<!DOCTYPE html>

        <meta charset="utf-8"/>
        <title>Quick Tip: Add a Progress Bar to Your Site</title>

        <link href="http://fonts.googleapis.com/css?family=PT+Sans+Narrow:700" rel="stylesheet" />

        <!-- The Stylesheets -->
        <link href="assets/nprogress/nprogress.css" rel="stylesheet" />
        <link href="assets/css/style.css" rel="stylesheet" />



        <h1>Gallery Progress Bar</h1>

        <div id="main"></div>

        <a href="#" id="loadMore">Load More</a>

        <script src="https://cdnjs.cloudflare.com/ajax/libs/jquery/1.10.2/jquery.min.js"></script>
        <script src="assets/nprogress/nprogress.js"></script>
        <script src="assets/js/script.js"></script>


I am including a custom font from Google Webfonts and two stylesheets in the <head>, and three JavaScript files before the closing </body> tag.

Progress Bar

Things get more interesting in the jQuery part of the tutorial. Here I am using the Deferred object to show the photos consecutively. This is needed, because we want the photos to download in parallel (which is much faster), but fade into view one after the other. This article is too short to explain how Deferreds work, but you can read through one of these: link, link, link. They are a powerful tool that can simplify asynchronous interactions.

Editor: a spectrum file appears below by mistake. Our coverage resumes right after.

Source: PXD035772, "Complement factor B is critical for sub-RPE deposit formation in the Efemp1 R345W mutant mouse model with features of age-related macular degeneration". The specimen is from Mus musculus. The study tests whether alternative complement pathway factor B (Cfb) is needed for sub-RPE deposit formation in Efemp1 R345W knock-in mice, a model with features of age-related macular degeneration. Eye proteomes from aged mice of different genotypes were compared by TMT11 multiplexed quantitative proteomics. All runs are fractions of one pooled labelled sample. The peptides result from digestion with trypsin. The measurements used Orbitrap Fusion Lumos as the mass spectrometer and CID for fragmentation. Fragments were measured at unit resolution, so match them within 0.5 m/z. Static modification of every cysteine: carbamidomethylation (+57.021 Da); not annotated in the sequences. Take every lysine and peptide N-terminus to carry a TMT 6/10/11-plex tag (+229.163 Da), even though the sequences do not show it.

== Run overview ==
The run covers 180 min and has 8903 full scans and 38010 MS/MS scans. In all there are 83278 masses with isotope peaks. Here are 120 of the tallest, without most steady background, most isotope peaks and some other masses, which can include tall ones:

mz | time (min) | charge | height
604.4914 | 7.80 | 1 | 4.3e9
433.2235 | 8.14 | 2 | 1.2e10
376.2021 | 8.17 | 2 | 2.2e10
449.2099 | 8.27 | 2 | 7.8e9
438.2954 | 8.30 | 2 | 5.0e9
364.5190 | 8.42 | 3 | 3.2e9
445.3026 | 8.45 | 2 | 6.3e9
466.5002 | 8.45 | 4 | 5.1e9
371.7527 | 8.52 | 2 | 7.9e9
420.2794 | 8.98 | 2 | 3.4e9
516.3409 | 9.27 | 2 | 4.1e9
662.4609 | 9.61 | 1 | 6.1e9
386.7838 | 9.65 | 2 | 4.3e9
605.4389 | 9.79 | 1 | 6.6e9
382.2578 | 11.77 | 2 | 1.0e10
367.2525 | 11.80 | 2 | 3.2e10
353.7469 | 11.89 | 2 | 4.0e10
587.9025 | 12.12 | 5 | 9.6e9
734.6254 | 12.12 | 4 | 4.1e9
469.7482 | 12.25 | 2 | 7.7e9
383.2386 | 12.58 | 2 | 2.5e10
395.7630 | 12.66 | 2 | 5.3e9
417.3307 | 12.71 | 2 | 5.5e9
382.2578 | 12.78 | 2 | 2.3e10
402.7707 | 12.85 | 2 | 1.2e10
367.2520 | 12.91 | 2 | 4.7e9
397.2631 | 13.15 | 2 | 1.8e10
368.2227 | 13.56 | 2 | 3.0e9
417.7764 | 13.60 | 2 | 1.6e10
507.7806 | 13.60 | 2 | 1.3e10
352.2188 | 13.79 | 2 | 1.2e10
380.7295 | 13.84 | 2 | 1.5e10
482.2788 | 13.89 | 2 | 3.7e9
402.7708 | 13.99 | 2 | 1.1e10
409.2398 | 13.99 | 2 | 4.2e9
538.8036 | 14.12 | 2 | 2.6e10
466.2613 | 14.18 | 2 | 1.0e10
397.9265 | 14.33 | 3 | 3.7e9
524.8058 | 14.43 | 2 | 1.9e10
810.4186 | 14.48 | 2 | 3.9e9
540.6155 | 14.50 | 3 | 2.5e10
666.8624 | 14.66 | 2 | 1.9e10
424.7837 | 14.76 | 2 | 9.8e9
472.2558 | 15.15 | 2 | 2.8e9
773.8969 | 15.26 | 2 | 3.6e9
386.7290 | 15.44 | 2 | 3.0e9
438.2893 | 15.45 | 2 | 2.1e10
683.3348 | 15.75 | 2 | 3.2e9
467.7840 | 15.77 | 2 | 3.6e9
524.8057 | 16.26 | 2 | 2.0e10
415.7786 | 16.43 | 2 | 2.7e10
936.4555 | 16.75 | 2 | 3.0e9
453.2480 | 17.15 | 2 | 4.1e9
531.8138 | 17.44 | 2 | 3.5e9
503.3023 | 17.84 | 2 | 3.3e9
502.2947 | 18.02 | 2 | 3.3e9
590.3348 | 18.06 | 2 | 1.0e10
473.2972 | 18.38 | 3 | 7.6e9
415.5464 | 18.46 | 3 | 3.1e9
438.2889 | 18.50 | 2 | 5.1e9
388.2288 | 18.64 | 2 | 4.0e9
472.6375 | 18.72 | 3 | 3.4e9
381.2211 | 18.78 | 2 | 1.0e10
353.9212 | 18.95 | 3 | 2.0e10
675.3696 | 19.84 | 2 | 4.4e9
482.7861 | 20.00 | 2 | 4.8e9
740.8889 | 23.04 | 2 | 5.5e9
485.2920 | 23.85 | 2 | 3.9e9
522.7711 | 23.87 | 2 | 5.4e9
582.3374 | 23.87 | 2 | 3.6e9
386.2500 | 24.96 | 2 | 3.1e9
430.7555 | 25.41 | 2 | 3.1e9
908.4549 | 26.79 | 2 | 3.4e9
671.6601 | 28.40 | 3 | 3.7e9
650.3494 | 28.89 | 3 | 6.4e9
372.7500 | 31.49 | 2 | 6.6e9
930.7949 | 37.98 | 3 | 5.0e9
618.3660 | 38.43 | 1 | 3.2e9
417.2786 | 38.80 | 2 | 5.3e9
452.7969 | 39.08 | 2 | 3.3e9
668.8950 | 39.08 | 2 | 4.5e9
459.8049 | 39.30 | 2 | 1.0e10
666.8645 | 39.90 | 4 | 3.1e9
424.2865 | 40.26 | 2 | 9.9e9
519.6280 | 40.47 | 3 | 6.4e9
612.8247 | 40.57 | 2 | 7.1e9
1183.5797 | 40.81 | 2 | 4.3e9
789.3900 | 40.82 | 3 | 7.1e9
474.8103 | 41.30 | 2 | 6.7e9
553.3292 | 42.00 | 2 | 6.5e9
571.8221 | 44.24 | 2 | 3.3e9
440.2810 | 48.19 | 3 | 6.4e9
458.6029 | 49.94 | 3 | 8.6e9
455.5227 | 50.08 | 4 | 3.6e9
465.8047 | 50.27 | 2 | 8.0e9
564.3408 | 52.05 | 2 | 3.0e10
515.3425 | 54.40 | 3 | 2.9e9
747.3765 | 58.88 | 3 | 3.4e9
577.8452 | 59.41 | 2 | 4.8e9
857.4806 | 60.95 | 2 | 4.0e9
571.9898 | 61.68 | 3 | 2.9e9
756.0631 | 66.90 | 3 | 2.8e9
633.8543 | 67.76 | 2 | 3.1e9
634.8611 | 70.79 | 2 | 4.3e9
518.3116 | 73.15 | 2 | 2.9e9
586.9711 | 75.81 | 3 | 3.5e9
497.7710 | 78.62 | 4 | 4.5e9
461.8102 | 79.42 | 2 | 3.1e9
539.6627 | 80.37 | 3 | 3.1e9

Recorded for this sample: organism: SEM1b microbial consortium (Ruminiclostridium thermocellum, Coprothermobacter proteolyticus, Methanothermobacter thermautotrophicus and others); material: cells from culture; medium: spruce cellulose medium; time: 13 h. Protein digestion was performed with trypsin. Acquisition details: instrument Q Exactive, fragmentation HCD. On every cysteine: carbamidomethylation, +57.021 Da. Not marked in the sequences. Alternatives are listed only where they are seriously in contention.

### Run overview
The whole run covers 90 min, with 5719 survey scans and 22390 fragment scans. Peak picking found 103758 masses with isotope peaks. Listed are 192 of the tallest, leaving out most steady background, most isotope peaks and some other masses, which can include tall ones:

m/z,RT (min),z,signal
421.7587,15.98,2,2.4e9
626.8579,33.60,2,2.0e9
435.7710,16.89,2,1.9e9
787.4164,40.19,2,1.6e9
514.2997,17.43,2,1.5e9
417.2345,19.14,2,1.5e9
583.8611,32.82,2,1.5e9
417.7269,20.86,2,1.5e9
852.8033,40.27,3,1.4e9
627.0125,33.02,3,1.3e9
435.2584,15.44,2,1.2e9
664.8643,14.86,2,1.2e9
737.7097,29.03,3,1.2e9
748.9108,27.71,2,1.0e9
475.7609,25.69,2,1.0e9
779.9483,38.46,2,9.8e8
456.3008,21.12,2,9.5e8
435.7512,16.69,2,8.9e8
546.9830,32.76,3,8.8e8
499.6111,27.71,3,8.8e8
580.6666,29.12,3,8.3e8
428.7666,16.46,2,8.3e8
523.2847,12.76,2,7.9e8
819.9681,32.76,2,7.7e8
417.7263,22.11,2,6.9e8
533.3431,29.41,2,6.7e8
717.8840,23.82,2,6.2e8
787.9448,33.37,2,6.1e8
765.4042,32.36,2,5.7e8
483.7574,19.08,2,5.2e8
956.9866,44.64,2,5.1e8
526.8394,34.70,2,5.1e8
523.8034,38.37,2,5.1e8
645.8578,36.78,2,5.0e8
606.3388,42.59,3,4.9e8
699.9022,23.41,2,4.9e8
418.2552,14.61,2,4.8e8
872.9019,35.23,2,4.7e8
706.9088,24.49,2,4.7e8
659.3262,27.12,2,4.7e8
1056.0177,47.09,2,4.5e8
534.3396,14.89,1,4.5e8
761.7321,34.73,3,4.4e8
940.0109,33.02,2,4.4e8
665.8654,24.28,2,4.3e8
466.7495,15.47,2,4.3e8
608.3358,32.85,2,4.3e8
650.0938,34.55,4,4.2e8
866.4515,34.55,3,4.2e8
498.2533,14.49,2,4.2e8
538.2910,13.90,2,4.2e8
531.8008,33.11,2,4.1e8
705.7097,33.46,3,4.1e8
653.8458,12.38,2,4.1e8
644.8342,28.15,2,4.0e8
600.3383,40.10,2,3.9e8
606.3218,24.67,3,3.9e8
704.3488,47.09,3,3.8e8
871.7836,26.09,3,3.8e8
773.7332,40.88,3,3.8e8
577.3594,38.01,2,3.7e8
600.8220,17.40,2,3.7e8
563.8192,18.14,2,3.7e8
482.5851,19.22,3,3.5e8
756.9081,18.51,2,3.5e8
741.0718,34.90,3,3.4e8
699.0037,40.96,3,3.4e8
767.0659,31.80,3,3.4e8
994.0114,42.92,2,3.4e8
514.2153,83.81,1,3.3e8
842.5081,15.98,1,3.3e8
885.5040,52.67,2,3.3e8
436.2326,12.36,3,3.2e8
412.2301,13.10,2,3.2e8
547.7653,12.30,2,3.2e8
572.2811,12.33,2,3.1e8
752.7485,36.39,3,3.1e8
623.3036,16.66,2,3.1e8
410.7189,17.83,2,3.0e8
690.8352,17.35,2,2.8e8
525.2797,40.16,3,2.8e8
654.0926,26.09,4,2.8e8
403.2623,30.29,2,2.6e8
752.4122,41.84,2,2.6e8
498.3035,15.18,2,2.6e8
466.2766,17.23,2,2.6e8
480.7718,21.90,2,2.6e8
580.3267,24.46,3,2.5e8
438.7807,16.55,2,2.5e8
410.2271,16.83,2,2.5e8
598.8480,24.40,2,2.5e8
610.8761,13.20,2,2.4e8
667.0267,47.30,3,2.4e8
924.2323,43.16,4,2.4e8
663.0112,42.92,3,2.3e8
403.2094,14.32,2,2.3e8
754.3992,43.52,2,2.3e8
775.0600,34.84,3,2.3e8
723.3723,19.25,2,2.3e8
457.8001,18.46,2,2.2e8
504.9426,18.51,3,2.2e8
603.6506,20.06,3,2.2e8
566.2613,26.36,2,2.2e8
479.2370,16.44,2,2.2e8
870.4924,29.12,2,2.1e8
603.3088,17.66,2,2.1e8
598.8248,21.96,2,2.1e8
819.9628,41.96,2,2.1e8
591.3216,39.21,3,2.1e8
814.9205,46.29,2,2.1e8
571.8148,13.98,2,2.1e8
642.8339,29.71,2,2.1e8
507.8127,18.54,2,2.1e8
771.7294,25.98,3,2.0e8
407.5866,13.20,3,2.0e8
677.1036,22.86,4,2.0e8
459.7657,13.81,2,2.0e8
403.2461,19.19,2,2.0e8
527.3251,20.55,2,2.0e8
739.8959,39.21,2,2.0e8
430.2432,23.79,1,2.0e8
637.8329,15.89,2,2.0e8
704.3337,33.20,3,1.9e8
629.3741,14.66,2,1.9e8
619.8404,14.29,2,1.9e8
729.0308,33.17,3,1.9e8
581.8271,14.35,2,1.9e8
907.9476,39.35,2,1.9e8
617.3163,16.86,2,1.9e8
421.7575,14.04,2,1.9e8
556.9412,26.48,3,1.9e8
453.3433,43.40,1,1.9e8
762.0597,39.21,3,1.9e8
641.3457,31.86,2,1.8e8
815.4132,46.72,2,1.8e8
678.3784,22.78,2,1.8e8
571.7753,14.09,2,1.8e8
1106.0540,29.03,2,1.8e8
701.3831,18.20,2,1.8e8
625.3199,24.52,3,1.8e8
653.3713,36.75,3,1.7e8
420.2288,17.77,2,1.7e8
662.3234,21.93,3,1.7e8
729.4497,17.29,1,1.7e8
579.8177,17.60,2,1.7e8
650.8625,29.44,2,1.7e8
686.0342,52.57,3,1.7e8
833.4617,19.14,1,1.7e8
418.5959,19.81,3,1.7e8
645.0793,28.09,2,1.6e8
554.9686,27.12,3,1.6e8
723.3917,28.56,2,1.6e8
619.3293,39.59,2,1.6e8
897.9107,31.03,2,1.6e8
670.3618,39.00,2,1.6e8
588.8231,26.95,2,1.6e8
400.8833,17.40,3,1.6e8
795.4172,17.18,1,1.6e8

// An array with photos to show on the page. Instead of hard 
    // coding it, you can fetch this array from your server with AJAX.

    var photos = [
        'assets/photos/1.jpg',  'assets/photos/2.jpg',
        'assets/photos/3.jpg',  'assets/photos/4.jpg',
        // more photos here


        // Define some variables

        var page = 0,
            loaded = 0,
            perpage = 10,
            main = $('#main'),
            expected = perpage,
            loadMore = $('#loadMore');

        // Listen for the image-loaded custom event

        main.on('image-loaded', function(){

            // When such an event occurs, advance the progress bar


            // NProgress.set takes a number between 0 and 1

            if(page*perpage >= photos.length){

                // If there are no more photos to show,
                // remove the load button from the page


        // When the load button is clicked, show 10 more images 
        // (controlled by the perpage variable)



            loaded = 0;
            expected = 0;

            // We will pass a resolved deferred to the first image,
            // so that it is shown immediately.
            var deferred = $.Deferred().resolve();

            // Get a slice of the photos array, and show the photos. Depending
            // on the size of the array, there may be less than perpage photos shown

            $.each(photos.slice(page*perpage, page*perpage + perpage), function(){

                // Pass the deferred returned by each invocation of showImage to 
                // the next. This will make the images load one after the other:

                deferred = main.showImage(this, deferred);


            // Start the progress bar animation



    // Create a new jQuery plugin, which displays the image in the current element after